The Sony a9. Its first iteration was something of a game-changer. The Mark II will almost certainly pack much less of a punch.

The Sony a9. Its first iteration was something of a game-changer. The Mark II will almost certainly pack much less of a punch.

As professionals, we may have to get used to a rate of change that is significantly slower than what we've experienced in recent years. While this poses problems for the broader industry, there may be some unforeseen consequences. For example, this may be of benefit to many photographers who will suddenly feel less pressure to upgrade given that improvements in features seem incremental rather than revolutionary. A slowdown in technology might be kinder to our wallets, even if it comes at the expense of technological progress.

Whatever lies ahead, it feels that 2018 was a significant year for many reasons and the future seems increasingly uncertain. If you have thoughts on what the coming years hold for the camera industry, I'd be grateful to read your comments below.

Lead image is a composite using a photograph by Max Baskakov.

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Previous comments

Andy, why single out Canon when Nikon is also down approx the same amount and Sony is still to report sales? The entire SLR industry is in decline. Mirrorless is the future and innovation hopefully will mitigate the slide in sales. Canon is latest to the mirrorless party but not the reason the entire industry is in decline. I appreciate the tech coming from Sony, Fuji and others pushing the big two to adapt

Andy Day's picture

I singled out Canon because they produced a press release announcing the change. I said it had "implications for big manufacturers," something that was "demonstrated by Canon". You may be right about mirrorless competitors pushing innovation but if Canon is specifically saying that it will focus on other sectors, it will have implications.

Kevin Brown's picture

I'm guessing older folks will continue to stick with DSLRs like they stick with DVD players but for the future smartphones (should we call them phones anymore?) will rule because of their high cost, multi-functionality and processing power. The better approach for the future of Canon and others would be to create a way to attach the smartphone to DSLR quality glass. Either the camera companies move closer to smartphones or the smartphone companies will move closer to them and possibly deal them a death blow because if I have $1K-$2K to spend on a new device it's not gonna be on a new camera that does just 1 job. Why spend so much money on 2 devices with so much computing/feature overlap??? Time will tell us all.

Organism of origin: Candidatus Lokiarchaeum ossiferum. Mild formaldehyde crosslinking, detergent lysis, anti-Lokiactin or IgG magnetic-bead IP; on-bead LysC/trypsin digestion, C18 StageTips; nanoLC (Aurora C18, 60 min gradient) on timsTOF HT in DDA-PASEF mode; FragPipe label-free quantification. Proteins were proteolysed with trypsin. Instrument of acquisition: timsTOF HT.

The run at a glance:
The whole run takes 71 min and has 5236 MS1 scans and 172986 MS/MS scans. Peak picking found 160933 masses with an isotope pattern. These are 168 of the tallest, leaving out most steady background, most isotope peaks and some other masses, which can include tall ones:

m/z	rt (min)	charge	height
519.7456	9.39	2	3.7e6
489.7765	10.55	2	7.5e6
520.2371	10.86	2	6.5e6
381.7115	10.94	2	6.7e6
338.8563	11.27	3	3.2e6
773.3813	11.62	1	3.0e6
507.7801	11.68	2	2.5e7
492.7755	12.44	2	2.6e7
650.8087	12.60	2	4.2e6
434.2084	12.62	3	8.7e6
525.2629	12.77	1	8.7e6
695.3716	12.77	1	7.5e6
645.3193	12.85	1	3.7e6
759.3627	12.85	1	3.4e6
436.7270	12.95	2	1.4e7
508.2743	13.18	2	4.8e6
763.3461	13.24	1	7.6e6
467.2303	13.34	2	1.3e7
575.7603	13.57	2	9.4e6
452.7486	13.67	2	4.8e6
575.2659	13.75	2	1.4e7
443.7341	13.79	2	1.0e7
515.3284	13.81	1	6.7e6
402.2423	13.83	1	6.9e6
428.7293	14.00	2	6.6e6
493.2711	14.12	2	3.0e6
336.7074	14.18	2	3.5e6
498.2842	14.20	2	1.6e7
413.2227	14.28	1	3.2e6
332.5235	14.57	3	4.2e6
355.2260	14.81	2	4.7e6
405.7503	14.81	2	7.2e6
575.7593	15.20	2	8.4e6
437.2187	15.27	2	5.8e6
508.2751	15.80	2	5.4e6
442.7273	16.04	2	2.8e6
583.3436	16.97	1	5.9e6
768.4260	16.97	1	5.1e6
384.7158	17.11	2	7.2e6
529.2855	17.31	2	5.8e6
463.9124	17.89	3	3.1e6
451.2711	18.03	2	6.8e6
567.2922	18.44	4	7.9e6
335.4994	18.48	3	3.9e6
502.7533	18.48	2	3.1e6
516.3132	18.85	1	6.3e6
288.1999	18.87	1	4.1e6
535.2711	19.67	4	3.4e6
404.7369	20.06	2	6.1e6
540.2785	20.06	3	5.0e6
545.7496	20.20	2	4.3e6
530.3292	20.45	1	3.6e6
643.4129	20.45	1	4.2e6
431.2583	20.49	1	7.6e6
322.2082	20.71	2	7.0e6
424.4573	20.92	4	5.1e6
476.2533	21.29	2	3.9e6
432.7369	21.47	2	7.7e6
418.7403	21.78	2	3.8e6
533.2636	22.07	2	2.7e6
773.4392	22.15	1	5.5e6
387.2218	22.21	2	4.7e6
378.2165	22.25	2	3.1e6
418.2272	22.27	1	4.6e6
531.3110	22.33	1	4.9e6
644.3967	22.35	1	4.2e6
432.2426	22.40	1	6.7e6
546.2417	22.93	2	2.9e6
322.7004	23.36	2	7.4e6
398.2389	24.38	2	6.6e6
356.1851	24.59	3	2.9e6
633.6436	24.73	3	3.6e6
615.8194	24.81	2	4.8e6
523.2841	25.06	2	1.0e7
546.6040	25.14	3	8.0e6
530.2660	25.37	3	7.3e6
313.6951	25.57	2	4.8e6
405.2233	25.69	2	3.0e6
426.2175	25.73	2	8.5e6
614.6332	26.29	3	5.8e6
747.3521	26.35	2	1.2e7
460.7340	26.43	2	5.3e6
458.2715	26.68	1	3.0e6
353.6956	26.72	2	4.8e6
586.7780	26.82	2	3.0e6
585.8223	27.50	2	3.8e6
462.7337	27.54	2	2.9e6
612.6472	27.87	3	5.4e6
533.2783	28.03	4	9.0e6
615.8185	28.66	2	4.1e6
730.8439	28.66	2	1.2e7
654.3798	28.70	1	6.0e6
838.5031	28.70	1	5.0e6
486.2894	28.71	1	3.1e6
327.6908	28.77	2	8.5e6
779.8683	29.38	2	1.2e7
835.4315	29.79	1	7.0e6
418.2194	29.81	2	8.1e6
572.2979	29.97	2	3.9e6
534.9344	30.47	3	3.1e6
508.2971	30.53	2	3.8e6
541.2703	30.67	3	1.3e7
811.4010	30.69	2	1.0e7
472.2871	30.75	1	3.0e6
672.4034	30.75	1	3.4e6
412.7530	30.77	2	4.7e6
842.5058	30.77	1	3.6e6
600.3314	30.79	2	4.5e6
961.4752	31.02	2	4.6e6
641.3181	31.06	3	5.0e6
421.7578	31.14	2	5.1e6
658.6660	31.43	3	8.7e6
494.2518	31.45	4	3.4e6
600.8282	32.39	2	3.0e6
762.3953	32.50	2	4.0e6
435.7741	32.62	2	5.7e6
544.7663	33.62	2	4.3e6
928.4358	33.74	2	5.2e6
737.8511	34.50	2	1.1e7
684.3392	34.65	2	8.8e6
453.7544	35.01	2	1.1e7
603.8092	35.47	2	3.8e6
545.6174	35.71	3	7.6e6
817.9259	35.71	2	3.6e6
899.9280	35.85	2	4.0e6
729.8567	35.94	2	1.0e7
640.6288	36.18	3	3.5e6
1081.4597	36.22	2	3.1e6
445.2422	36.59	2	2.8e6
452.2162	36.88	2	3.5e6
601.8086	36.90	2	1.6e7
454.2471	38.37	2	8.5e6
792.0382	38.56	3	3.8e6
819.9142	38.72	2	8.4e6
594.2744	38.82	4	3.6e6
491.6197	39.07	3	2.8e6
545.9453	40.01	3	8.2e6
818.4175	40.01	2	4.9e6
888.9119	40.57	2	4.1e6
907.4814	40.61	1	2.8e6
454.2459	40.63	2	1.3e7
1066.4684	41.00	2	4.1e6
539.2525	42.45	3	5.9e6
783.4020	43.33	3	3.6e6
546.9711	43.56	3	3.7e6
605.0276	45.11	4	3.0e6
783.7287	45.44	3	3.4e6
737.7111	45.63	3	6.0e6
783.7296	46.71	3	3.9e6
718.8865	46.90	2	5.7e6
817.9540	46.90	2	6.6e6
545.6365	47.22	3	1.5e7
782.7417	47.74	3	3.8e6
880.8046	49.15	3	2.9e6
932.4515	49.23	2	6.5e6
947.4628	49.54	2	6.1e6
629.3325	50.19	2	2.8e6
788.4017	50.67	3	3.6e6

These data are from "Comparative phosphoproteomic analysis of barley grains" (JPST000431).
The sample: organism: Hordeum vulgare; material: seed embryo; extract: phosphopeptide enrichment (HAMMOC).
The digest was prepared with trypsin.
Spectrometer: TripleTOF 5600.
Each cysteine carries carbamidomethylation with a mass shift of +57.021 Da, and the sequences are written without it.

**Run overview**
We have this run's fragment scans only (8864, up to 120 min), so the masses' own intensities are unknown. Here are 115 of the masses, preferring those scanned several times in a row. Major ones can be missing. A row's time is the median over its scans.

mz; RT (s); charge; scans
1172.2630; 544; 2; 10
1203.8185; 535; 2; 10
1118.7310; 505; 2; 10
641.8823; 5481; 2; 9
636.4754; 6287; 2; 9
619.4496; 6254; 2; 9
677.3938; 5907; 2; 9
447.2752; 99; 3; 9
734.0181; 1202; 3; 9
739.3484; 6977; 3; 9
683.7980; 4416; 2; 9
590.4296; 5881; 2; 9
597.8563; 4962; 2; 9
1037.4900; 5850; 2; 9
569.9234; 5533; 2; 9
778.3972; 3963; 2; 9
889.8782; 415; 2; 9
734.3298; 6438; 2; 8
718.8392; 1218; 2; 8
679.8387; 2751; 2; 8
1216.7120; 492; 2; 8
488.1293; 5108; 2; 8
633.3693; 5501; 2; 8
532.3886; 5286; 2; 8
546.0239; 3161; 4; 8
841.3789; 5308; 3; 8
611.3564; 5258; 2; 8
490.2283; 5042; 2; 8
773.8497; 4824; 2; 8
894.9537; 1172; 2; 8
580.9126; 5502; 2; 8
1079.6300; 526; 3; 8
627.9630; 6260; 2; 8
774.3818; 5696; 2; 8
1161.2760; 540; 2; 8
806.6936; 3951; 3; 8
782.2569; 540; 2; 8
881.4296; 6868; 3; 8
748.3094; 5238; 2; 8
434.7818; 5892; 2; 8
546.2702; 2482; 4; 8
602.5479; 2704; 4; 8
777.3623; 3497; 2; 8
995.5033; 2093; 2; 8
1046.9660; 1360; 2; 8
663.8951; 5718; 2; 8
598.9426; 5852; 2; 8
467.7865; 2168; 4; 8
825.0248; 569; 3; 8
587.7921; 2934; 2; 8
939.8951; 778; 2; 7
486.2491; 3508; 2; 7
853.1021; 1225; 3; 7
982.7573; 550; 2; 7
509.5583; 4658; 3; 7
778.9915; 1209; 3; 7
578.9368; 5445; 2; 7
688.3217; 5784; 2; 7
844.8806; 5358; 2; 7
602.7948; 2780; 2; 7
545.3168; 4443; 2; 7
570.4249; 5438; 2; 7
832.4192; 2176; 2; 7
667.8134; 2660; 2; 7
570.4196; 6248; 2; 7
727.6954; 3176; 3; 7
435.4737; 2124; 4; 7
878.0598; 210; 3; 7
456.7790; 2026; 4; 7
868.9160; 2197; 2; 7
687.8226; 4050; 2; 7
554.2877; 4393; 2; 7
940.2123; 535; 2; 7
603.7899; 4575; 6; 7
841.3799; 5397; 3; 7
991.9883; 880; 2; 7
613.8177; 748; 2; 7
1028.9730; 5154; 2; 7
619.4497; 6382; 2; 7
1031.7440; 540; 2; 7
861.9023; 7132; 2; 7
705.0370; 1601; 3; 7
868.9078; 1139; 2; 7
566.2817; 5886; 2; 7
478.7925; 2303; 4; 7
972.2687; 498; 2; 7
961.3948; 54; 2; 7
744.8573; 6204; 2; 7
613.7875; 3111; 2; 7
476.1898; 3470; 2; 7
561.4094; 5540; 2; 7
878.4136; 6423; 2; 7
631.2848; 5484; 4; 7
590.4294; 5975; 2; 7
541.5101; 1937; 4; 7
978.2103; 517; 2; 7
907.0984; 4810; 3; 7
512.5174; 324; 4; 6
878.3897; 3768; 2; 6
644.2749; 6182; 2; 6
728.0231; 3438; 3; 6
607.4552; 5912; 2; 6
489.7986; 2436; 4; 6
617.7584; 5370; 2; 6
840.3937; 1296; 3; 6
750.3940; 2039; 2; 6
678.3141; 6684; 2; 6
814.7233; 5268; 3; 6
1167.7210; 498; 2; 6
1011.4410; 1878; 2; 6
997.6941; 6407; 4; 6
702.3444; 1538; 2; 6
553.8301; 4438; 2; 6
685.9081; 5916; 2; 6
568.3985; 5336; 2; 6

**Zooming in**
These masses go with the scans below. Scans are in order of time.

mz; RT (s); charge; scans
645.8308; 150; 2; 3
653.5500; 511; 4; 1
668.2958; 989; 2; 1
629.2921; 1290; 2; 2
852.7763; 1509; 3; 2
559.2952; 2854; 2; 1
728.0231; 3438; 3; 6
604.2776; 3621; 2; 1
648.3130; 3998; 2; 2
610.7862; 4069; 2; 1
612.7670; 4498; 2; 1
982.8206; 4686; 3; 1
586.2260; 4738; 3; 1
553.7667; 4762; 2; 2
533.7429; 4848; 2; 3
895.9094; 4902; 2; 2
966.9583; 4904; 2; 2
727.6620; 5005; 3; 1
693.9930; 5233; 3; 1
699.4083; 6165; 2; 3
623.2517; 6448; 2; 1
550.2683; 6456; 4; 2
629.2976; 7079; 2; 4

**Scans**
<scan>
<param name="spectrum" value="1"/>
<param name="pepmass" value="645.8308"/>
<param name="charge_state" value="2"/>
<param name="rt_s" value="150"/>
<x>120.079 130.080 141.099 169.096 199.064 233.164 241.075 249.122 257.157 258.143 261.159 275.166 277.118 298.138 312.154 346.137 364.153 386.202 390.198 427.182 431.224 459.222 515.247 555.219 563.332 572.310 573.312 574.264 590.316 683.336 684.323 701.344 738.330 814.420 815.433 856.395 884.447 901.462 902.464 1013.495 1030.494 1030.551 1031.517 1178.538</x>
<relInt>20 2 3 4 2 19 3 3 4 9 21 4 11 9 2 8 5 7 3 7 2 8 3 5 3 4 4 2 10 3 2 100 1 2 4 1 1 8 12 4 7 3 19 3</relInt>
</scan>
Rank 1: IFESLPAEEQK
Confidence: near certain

Mark Bohrer's picture

Reports of photography's demise have been greatly exaggerated. Yes, cell phone cameras have killed the low end point-and-shoot market. But I still have clients hiring me for real estate interiors where a TS-E 17/4L (and TS-E 24/3.5L) render like nothing else, and I can keep all the lines parallel in the camera. Plus the way I light and the ease of working with me please them. So I'm not too worried about the mid- to high-end photography market going away. Granted, I'm not working it super-seriously, since I don't have to depend on it for my income at this point.

As long as there are still lens aberrations to be reduced or eliminated and demand for the best gear, I think manufacturers will stay in the game. Leica was supposed to die several times in their history, but they're learning more every year about how to thrive selling a premium product.

Canon and Nikon could learn something there.